Teachers must be actively involved in making sure students comprehend what they are reading or what is being read to them -- especially with increased focus on core curriculum standards in reading and comprehension. Pre-reading activities such as story mapping and listening association prepare students for what they will hear. Reading comprehension tools such as guided reading questions, listening for the main idea and summarizing encourage students to listen actively. With the right tools, teachers can provide students with strategies that increase their ability to actively listen and comprehend the material that is being taught.
Story mapping is a tool teachers use to engage students in active listening. The Reading Rockets website calls story mapping “a strategy that uses a graphic organizer to help students learn the elements of a book or story.” Students use these graphic organizers to list characters, plot, setting, problems the characters face and solutions while reading for information and details. For example, a simple story map might have a circle in the middle with boxes surrounding it. Students write the main idea in the middle circle and fill the boxes with details such as character names and descriptions, the rising action of the story, the climax and the conclusion.
Another way teachers increase listening comprehension is by connecting the learning activity to something already familiar to their students. Education.com points out that teachers who associate new material with experiences students have had in the past increase their ability to understand and remember information. Do this by spending a few moments engaging students in pre-learning conversation. For example, if your science lesson is about mammals, ask students if they have ever been to the zoo. Direct their attention to mammals they may have seen in the zoo and use that experience to move students into learning about mammals.
Like story mapping, guided reading is another tool teachers can use to encourage active listening from their students. Guided reading questions help students look for information and details while they read and are useful for both independent reading and when the teacher reads aloud to the classroom or small group. Examples of guided reading questions might include why the student thinks the author chose a particular title, what the student thinks is the main idea of the story based on the cover of the book and can the student make predictions about the story after reading the first paragraph or chapter. The Beyond Penguins and Polar Bears educational website encourages teachers to use guided reading questions as a way to engage students in classroom discussions, improve their ability to answer questions and expand their vocabulary.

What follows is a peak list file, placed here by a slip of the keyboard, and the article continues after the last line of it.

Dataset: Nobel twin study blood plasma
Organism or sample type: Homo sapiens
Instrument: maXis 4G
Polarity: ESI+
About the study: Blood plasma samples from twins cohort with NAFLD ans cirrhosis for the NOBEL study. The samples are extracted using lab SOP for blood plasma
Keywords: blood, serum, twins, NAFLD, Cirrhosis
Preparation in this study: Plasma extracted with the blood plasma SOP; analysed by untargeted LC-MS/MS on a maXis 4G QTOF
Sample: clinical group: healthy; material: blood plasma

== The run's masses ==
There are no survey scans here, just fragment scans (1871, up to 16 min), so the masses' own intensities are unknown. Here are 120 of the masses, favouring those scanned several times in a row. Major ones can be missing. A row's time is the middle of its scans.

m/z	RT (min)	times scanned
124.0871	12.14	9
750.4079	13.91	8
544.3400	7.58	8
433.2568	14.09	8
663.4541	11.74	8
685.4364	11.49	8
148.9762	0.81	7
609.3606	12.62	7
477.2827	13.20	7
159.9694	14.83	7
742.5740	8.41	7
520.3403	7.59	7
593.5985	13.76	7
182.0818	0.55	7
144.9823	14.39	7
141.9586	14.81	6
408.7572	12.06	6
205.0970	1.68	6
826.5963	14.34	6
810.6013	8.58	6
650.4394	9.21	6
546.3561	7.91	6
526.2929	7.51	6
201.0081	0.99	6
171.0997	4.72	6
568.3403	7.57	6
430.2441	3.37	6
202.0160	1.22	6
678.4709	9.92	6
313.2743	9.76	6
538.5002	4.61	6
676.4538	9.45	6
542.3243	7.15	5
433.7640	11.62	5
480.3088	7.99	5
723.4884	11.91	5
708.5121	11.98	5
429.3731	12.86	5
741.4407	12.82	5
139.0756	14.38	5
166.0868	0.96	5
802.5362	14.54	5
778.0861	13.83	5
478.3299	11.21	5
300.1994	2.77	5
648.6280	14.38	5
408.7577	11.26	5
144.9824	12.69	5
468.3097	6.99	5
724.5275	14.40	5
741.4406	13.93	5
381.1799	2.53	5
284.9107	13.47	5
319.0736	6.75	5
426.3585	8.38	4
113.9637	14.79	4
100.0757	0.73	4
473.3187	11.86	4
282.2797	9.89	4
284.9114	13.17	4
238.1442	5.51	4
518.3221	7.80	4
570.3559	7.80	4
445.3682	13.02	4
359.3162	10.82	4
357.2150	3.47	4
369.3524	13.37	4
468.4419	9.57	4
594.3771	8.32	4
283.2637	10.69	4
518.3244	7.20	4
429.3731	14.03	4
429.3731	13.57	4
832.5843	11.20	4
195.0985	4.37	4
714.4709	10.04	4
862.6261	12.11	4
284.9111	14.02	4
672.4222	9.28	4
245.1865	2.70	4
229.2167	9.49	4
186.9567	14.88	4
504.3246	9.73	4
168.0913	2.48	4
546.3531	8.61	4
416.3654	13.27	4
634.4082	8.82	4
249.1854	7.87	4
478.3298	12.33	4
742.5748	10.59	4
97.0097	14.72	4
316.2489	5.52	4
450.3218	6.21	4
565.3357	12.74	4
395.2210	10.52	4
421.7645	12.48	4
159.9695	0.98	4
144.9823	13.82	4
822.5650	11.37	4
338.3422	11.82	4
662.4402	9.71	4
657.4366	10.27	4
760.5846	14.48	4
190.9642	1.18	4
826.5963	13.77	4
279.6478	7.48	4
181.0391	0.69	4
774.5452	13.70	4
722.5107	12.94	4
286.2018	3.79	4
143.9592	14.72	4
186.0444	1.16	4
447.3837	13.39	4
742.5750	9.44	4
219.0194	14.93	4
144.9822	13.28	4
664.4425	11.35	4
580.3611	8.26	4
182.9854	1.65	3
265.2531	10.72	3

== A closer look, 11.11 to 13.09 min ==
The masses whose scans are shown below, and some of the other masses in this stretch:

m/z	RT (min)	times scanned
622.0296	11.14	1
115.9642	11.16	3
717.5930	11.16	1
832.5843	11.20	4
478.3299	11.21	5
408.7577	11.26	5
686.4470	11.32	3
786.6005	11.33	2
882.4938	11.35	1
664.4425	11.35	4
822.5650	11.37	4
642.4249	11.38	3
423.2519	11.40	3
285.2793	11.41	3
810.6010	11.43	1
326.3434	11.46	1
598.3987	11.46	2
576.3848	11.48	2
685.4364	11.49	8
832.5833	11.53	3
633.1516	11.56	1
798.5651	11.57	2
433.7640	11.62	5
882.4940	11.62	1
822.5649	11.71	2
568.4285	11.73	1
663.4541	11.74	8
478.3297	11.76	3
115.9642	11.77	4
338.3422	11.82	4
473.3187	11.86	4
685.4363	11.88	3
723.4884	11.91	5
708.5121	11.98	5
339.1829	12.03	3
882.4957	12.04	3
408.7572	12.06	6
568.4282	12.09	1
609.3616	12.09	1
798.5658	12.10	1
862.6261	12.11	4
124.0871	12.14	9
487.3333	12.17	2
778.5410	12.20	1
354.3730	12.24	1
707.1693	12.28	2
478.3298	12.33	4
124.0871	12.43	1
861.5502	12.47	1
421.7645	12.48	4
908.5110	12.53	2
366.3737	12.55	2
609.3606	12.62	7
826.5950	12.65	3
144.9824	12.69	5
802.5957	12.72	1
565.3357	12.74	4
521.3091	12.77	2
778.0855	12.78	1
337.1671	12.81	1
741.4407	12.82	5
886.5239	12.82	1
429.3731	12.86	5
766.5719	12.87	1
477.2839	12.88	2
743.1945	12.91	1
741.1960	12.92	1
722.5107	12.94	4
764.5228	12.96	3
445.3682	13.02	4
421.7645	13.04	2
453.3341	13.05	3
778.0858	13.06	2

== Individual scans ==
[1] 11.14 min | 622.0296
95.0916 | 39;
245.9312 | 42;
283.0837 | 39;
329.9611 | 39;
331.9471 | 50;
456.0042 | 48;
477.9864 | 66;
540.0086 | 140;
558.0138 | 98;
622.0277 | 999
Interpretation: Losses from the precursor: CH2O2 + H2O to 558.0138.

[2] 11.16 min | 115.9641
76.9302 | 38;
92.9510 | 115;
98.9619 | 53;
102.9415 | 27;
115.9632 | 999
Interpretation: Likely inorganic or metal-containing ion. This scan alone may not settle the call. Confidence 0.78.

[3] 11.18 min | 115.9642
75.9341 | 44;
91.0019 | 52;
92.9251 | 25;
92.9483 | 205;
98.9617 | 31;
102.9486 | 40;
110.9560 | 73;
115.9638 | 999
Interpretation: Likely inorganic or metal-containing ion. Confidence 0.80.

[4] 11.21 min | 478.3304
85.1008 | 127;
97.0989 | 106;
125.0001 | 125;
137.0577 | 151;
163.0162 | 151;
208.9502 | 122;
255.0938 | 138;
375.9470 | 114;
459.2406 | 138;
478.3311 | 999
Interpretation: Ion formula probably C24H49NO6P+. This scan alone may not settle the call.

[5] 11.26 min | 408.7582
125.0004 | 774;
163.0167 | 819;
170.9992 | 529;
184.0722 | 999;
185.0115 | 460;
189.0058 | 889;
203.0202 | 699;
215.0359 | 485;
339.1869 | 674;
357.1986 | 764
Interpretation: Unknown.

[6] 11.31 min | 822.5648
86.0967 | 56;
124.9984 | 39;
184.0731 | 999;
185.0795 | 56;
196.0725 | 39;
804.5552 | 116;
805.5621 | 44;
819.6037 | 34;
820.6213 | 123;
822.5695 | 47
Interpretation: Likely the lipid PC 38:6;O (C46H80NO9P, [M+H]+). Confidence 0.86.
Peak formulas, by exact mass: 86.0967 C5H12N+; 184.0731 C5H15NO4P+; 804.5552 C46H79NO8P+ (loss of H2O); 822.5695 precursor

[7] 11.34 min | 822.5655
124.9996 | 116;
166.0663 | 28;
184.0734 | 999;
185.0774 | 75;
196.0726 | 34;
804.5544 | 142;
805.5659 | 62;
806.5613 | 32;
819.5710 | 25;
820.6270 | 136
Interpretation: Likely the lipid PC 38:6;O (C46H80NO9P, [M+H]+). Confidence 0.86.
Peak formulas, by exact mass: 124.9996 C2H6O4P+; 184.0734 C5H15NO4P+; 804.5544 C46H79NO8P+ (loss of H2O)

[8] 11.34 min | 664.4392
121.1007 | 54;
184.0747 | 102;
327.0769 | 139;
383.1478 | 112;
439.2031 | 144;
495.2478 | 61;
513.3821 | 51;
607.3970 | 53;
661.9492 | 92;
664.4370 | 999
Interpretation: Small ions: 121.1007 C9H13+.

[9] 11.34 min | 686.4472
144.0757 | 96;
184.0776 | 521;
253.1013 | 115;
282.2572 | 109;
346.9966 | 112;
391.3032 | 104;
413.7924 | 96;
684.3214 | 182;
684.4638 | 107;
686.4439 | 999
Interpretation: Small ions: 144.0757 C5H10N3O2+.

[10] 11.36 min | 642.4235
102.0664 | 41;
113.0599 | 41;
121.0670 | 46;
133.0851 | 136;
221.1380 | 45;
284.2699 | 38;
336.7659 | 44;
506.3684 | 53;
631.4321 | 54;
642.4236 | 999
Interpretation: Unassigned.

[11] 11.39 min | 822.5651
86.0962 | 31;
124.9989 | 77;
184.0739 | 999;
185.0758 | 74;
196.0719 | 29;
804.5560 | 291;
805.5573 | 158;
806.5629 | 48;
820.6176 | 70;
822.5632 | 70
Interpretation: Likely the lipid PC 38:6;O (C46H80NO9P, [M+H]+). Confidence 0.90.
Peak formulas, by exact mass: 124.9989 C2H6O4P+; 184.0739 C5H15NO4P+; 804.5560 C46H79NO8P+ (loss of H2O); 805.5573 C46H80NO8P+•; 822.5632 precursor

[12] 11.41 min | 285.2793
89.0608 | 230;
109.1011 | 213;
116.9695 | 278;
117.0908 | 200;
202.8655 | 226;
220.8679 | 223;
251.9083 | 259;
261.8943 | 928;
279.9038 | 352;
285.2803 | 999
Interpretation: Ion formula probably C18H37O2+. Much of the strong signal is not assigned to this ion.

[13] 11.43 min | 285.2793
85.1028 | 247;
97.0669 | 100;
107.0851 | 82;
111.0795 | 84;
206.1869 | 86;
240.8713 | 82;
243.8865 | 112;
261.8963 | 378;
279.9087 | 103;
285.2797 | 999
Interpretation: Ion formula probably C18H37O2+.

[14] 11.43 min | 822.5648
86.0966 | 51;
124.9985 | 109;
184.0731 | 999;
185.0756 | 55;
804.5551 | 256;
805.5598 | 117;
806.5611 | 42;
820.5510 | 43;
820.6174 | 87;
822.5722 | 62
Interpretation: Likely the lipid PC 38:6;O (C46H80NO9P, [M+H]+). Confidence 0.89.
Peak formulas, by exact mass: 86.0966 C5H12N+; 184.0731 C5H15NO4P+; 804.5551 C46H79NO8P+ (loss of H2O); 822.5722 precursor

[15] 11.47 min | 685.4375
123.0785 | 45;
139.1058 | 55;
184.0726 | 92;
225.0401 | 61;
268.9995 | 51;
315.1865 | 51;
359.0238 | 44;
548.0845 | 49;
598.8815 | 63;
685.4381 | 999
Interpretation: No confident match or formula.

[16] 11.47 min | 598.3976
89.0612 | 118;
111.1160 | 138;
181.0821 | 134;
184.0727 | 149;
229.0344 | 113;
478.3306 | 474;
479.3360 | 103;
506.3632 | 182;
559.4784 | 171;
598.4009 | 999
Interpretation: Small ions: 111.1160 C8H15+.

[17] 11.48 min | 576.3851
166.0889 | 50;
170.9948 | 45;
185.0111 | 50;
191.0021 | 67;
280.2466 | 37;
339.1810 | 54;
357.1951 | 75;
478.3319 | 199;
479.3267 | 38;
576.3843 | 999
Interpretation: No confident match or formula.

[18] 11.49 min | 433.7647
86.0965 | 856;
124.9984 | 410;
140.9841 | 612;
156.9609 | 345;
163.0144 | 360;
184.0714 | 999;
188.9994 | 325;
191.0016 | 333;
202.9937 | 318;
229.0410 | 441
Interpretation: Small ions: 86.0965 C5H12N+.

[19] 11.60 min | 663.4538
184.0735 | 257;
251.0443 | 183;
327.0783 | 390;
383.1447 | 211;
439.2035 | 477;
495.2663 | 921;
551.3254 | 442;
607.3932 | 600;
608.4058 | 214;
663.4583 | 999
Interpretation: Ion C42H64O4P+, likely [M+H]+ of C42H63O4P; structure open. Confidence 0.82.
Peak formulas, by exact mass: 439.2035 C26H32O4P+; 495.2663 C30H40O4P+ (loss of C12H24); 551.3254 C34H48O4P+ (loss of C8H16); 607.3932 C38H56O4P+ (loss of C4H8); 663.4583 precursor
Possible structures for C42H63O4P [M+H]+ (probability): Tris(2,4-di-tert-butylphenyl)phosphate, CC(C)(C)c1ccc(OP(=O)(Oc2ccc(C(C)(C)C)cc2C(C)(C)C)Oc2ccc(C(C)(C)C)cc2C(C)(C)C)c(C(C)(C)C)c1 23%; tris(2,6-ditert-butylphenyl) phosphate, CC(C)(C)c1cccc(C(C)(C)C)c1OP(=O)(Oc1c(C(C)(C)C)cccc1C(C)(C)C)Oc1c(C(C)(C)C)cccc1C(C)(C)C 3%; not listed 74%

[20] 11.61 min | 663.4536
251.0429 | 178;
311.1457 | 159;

Top-down strategies include listening for the main idea, predicting, drawing inferences and summarizing. According to the National Capital Language Resource Center, these strategies tap into a student’s background knowledge of the context, type of text, situation and the language. Letting students know ahead of time what they are listening for in these four areas gets them engaged in active listening and increases their comprehension of the material being read.
- Beyond Penguins and Polar Bears: Listening Comprehension Skills for Elementary Students
- Teacher's Gateway to Special Education: Listening Comprehension Skills
- The National Capital Language Resource Center: Strategies for Developing Listening Skills
- Education.com: The Thinking Skills of Observing, Listening, and Comprehending
- Reading Rockets: Story Maps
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